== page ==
Açai: The Brazilian Fruit That Went From Local Legend to Global Superstardom
You’ve seen it in smoothies, ice cream, yogurt—and perhaps the occasional beauty product. In the past 15 years or so, açaí (pronounced ah-sigh-ee) has become a global sensation due to its “superfood” status. And for good reason: Loaded with antioxidants, fatty acids, vitamins (A, B, C, E, and K), minerals (calcium, iron, zinc, thiamine, potassium, magnesium, and phosphorus), and 19 of the 20 amino acids, its acclaimed health benefits include lowering cholesterol, boosting brain function, improving skin tone, and protecting against cancer and cardiovascular disease.
Before it dominated global health-and-wellness headlines, açaí bowls were purely Brazilian. In the northern city of Belém, more than 200,000 liters of the dark purple sorbet are consumed every day. In major cities like Rio de Janeiro, São Paulo, and Florianópolis, it’s a staple at nearly every snack bar and luncheonette. Even in small cities, açaí shops are everywhere: “I was working in a really small town of, like, 4,000 people in Rio Grande do Sul,” says Max Jacques, Brazilian chef and researcher. “They have two bakeries but five açaí shops.”
But açaí wasn’t always so prevalent throughout Brazil. Its rise to international-superstar fruit began as humble beginnings in the Amazon, where it has been a part of the diet and culture of Indigenous peoples for millennia.
The record for when açaí was first consumed is murky at best, but it is widely accepted that native eastern Amazon populations have used it as a source of nourishment, raw material, and medicine since long before these kinds of things were written down.
The story goes that, during a time of famine, an Indigenous tribe in the area currently known as Belém (the capital of the state of Pará) was led by a mystical vision to discover the berry high in the palm trees; consuming the fruit was thought to save the population.
Today, açaí is still a major part of the diet and culture of the Amazon region in northern Brazil, with most people eating it once—if not twice—daily. Unlike the sweetened versions found throughout the rest of Brazil and the world, there the açaí is typically eaten pure—without additives. Most communities have an açaí processing machine that removes the pits and crushes the berries. The resulting velvety slurry, served at room temperature, is often eaten as a side dish, much like a soup, and topped with cassava flour or crispy tapioca. It can also accompany savory dishes such as fish, shrimp, or meat.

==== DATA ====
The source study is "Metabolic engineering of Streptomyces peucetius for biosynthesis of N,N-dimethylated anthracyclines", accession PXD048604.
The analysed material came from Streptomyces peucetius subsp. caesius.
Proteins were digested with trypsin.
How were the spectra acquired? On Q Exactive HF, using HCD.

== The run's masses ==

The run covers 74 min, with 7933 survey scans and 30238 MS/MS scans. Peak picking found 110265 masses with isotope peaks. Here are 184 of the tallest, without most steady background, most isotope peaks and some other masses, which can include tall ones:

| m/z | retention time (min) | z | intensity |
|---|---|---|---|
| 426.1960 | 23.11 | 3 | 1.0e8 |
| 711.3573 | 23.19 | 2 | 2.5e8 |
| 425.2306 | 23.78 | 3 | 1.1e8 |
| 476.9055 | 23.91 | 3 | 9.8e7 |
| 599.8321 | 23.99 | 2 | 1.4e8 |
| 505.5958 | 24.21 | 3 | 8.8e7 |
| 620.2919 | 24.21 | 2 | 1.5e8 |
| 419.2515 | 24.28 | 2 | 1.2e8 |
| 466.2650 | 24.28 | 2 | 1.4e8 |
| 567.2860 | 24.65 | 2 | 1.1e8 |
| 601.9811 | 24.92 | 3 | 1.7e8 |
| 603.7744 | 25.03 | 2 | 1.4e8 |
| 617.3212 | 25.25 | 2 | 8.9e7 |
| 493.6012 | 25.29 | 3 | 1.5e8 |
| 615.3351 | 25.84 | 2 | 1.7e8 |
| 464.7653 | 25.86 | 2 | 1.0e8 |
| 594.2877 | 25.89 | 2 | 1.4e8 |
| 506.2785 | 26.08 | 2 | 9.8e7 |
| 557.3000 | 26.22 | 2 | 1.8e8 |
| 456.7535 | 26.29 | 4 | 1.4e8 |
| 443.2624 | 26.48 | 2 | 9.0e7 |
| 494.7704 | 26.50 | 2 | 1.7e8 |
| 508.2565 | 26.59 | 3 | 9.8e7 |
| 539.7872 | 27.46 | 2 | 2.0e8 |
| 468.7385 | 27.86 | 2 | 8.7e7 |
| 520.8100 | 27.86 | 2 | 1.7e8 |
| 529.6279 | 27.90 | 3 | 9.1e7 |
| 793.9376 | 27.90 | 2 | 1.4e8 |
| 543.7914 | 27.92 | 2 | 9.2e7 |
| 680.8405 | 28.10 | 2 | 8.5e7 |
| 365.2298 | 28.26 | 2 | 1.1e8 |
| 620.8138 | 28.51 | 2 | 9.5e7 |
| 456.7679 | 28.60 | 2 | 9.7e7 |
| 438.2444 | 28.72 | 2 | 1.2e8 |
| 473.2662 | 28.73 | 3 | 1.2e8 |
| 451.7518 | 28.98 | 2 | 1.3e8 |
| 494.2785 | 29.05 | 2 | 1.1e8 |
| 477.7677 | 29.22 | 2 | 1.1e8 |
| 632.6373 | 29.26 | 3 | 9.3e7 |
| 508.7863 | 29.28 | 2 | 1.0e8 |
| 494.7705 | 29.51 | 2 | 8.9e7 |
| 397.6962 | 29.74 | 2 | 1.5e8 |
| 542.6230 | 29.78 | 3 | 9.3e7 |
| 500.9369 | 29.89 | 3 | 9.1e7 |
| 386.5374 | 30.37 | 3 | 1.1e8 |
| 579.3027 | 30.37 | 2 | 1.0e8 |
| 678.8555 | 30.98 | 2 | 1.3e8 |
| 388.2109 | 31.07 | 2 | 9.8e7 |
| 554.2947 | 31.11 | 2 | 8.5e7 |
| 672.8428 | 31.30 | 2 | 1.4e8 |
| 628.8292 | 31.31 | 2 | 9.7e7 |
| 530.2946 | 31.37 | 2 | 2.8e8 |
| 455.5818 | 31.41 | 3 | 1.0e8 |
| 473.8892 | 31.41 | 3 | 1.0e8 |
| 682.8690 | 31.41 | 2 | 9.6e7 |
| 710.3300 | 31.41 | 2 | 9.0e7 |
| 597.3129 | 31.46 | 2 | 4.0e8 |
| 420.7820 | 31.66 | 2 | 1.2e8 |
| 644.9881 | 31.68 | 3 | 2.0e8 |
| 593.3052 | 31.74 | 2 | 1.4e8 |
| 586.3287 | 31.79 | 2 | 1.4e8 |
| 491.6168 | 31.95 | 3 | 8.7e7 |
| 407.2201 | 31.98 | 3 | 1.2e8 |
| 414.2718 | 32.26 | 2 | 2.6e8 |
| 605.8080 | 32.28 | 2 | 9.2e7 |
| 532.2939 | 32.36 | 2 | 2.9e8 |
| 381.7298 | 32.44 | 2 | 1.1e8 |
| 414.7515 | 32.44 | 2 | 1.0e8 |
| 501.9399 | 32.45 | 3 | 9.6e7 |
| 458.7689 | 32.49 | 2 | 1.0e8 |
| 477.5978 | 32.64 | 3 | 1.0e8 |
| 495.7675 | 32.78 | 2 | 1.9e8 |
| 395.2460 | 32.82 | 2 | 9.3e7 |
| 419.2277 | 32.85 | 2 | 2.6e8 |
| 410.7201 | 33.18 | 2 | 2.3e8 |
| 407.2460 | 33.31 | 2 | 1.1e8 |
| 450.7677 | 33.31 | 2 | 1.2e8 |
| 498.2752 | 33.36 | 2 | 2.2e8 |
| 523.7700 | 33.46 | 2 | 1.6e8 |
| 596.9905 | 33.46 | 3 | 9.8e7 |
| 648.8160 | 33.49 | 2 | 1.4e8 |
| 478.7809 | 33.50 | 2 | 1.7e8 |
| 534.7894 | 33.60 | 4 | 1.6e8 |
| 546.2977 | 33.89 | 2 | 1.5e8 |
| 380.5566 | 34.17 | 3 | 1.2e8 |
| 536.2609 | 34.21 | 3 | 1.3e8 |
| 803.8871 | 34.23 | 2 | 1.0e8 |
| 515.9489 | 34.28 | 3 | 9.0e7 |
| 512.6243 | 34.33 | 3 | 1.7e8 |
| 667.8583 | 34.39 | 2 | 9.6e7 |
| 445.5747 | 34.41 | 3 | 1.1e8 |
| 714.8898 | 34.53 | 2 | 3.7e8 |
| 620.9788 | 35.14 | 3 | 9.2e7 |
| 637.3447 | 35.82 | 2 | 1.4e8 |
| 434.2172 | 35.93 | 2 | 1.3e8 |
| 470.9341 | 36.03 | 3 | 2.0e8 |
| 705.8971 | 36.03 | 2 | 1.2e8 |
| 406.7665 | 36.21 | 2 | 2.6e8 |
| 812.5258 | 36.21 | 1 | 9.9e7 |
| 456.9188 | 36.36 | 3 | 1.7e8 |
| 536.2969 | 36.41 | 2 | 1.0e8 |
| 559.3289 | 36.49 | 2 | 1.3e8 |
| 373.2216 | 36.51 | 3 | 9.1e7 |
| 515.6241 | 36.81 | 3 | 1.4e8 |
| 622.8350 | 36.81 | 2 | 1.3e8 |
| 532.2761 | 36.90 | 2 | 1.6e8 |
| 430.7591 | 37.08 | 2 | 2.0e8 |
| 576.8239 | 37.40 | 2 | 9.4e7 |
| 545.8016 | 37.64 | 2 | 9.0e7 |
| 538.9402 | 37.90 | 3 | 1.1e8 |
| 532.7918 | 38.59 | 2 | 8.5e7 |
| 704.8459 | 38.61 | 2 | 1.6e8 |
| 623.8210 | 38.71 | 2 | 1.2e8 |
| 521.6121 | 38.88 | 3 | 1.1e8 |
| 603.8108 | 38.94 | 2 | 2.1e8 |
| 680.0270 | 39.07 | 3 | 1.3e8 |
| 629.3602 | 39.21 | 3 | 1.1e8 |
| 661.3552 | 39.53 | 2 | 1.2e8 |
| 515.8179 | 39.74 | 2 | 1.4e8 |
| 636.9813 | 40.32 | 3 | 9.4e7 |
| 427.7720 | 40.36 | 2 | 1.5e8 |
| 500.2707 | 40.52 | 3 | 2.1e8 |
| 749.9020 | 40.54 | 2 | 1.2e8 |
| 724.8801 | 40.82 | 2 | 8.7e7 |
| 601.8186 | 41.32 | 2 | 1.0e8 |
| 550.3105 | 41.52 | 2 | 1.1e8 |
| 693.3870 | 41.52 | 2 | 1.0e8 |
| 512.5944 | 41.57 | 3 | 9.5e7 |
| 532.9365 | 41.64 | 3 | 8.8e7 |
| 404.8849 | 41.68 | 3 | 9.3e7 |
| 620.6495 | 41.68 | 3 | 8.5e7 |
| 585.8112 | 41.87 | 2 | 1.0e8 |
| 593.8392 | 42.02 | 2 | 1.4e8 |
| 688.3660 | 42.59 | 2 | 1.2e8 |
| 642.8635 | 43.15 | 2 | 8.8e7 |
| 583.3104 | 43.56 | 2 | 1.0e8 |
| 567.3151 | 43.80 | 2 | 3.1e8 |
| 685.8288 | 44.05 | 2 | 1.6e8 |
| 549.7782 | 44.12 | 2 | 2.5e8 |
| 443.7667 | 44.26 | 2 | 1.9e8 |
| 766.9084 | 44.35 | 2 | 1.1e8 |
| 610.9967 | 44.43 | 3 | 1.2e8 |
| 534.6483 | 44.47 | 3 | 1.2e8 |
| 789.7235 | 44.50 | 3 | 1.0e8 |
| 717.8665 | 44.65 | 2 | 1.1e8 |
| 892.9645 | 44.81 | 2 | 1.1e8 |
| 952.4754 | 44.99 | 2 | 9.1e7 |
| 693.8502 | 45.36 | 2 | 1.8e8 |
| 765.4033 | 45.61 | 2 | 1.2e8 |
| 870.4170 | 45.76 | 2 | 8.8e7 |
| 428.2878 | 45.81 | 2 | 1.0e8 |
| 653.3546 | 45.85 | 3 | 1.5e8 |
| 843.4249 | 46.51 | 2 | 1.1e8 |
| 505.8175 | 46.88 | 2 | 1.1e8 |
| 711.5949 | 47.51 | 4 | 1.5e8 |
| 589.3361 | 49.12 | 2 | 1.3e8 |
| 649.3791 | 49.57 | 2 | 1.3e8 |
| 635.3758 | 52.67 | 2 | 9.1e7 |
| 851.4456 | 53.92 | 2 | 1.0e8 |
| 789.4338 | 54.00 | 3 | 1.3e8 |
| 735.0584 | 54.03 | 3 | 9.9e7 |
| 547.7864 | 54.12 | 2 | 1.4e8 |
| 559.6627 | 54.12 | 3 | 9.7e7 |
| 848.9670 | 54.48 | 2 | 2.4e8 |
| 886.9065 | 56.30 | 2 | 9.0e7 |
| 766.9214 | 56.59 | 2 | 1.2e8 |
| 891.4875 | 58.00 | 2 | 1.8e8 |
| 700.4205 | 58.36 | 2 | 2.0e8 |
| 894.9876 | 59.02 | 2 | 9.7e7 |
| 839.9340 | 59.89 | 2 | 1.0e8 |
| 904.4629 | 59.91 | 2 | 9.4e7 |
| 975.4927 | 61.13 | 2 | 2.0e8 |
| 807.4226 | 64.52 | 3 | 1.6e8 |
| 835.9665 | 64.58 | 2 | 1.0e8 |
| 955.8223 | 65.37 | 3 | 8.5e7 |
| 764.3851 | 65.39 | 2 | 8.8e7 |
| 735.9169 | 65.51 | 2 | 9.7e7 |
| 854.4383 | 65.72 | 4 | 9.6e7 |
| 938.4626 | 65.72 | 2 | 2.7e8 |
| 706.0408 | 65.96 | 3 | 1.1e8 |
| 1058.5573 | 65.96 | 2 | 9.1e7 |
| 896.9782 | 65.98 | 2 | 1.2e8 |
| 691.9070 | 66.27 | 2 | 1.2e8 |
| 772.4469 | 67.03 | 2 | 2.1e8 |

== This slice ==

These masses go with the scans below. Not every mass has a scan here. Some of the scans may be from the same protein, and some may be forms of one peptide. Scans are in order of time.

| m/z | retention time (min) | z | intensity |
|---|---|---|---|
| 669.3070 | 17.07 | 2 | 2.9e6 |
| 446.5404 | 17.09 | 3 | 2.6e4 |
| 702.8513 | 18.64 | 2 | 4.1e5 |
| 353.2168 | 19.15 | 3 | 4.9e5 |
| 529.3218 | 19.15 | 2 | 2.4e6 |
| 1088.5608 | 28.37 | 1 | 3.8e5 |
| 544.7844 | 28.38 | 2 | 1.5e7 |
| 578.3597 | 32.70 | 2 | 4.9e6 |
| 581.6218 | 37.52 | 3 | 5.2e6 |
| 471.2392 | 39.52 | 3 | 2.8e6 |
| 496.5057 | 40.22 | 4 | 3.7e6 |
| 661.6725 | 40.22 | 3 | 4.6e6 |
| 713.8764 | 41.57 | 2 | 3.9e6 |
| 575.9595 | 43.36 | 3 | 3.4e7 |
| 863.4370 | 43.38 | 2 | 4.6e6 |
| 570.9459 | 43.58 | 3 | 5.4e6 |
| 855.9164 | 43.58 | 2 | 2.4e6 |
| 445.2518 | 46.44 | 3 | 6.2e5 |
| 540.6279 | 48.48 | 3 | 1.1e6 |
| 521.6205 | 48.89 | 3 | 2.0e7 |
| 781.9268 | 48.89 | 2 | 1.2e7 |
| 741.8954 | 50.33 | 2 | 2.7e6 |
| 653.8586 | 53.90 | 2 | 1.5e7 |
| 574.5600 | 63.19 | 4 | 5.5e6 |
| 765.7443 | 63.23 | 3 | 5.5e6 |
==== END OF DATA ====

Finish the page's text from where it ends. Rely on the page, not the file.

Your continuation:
“In the north of Brazil, if they don't have açaí in their meals, the taste of the food and the experience as a whole will not be the same,” says Guilherme Camocardi, a food content creator and tour guide from Rio de Janeiro. “It seems that they are missing something.”
Eduardo S. Brondizio, a professor of anthropology at Indiana University and author of Amazonian Caboclo and the Açaí Palm, calls açaí a “validator food” because “it gives people the sense that they’re eating a satisfying, plentiful meal.” The ingredient is such an essential part of their daily diet that meals feel less complete and nourishing without it.
From treetops to frozen pulp
Açaí palms grow abundantly in the Amazon river basin in the northern Brazilian states of Pará, Amapá, Maranhão, and Tocantins. In 2021, almost 95% of all açaí produced in Brazil came from the Pará state specifically. And despite its enormous growth in demand, the vast majority of açaí is still harvested by small-scale farmers using the same practices they used centuries ago.
The fruit grows in bunches that look like strands of dark purple pearls at the top of skinny palm trees, which can reach anywhere from 50-100 feet tall. Ribeirinhos, the locals who harvest the fruit, scale the towering trees using just the aid of a burlap strap worn on their feet. They swing from the treetops to pull off clusters of branches, then shimmy down taking great care not to fall while also protecting the heavy bundles of delicate fruit.
Unless you travel to the Amazon where the fruit is harvested, the only form of açaí you’ll ever encounter is a frozen puree, juice, or powder—never in its original berry form. That’s because the fruit is notoriously perishable; it has to be processed within 24 hours, otherwise it’ll lose a significant amount of its nutritional value, flavor, and color.
Açaí also has a very hard texture that takes many hours of soaking to get it soft enough to remove the pits. Although we call it a berry because of its likeness to a blueberry, it’s technically a drupe or stone fruit, which has a large pit inside, like an olive. In order to export açaí to the rest of Brazil and beyond, producers must race the fruit from treetops to processing plants to preserve its integrity.
Açaí for all
In part due to its perishable nature, açaí only began to spread from the Amazon to other parts of Brazil in the 1970s, when more mechanized processing techniques were developed and ribeirinhos began migrating to other Brazilian cities, taking with them Amazonian fruits to sell—including açaí.
But it wasn’t until the late ‘80s when açaí really boomed in Brazil, thanks to Brazilian jiu jitsu legends Hélio and Carlos Gracie, who hailed from Pará. The brothers championed the fruit among the trainees at their gyms in Rio. It was rich in nutrients and protein and thought to boost energy—perfect for athletes.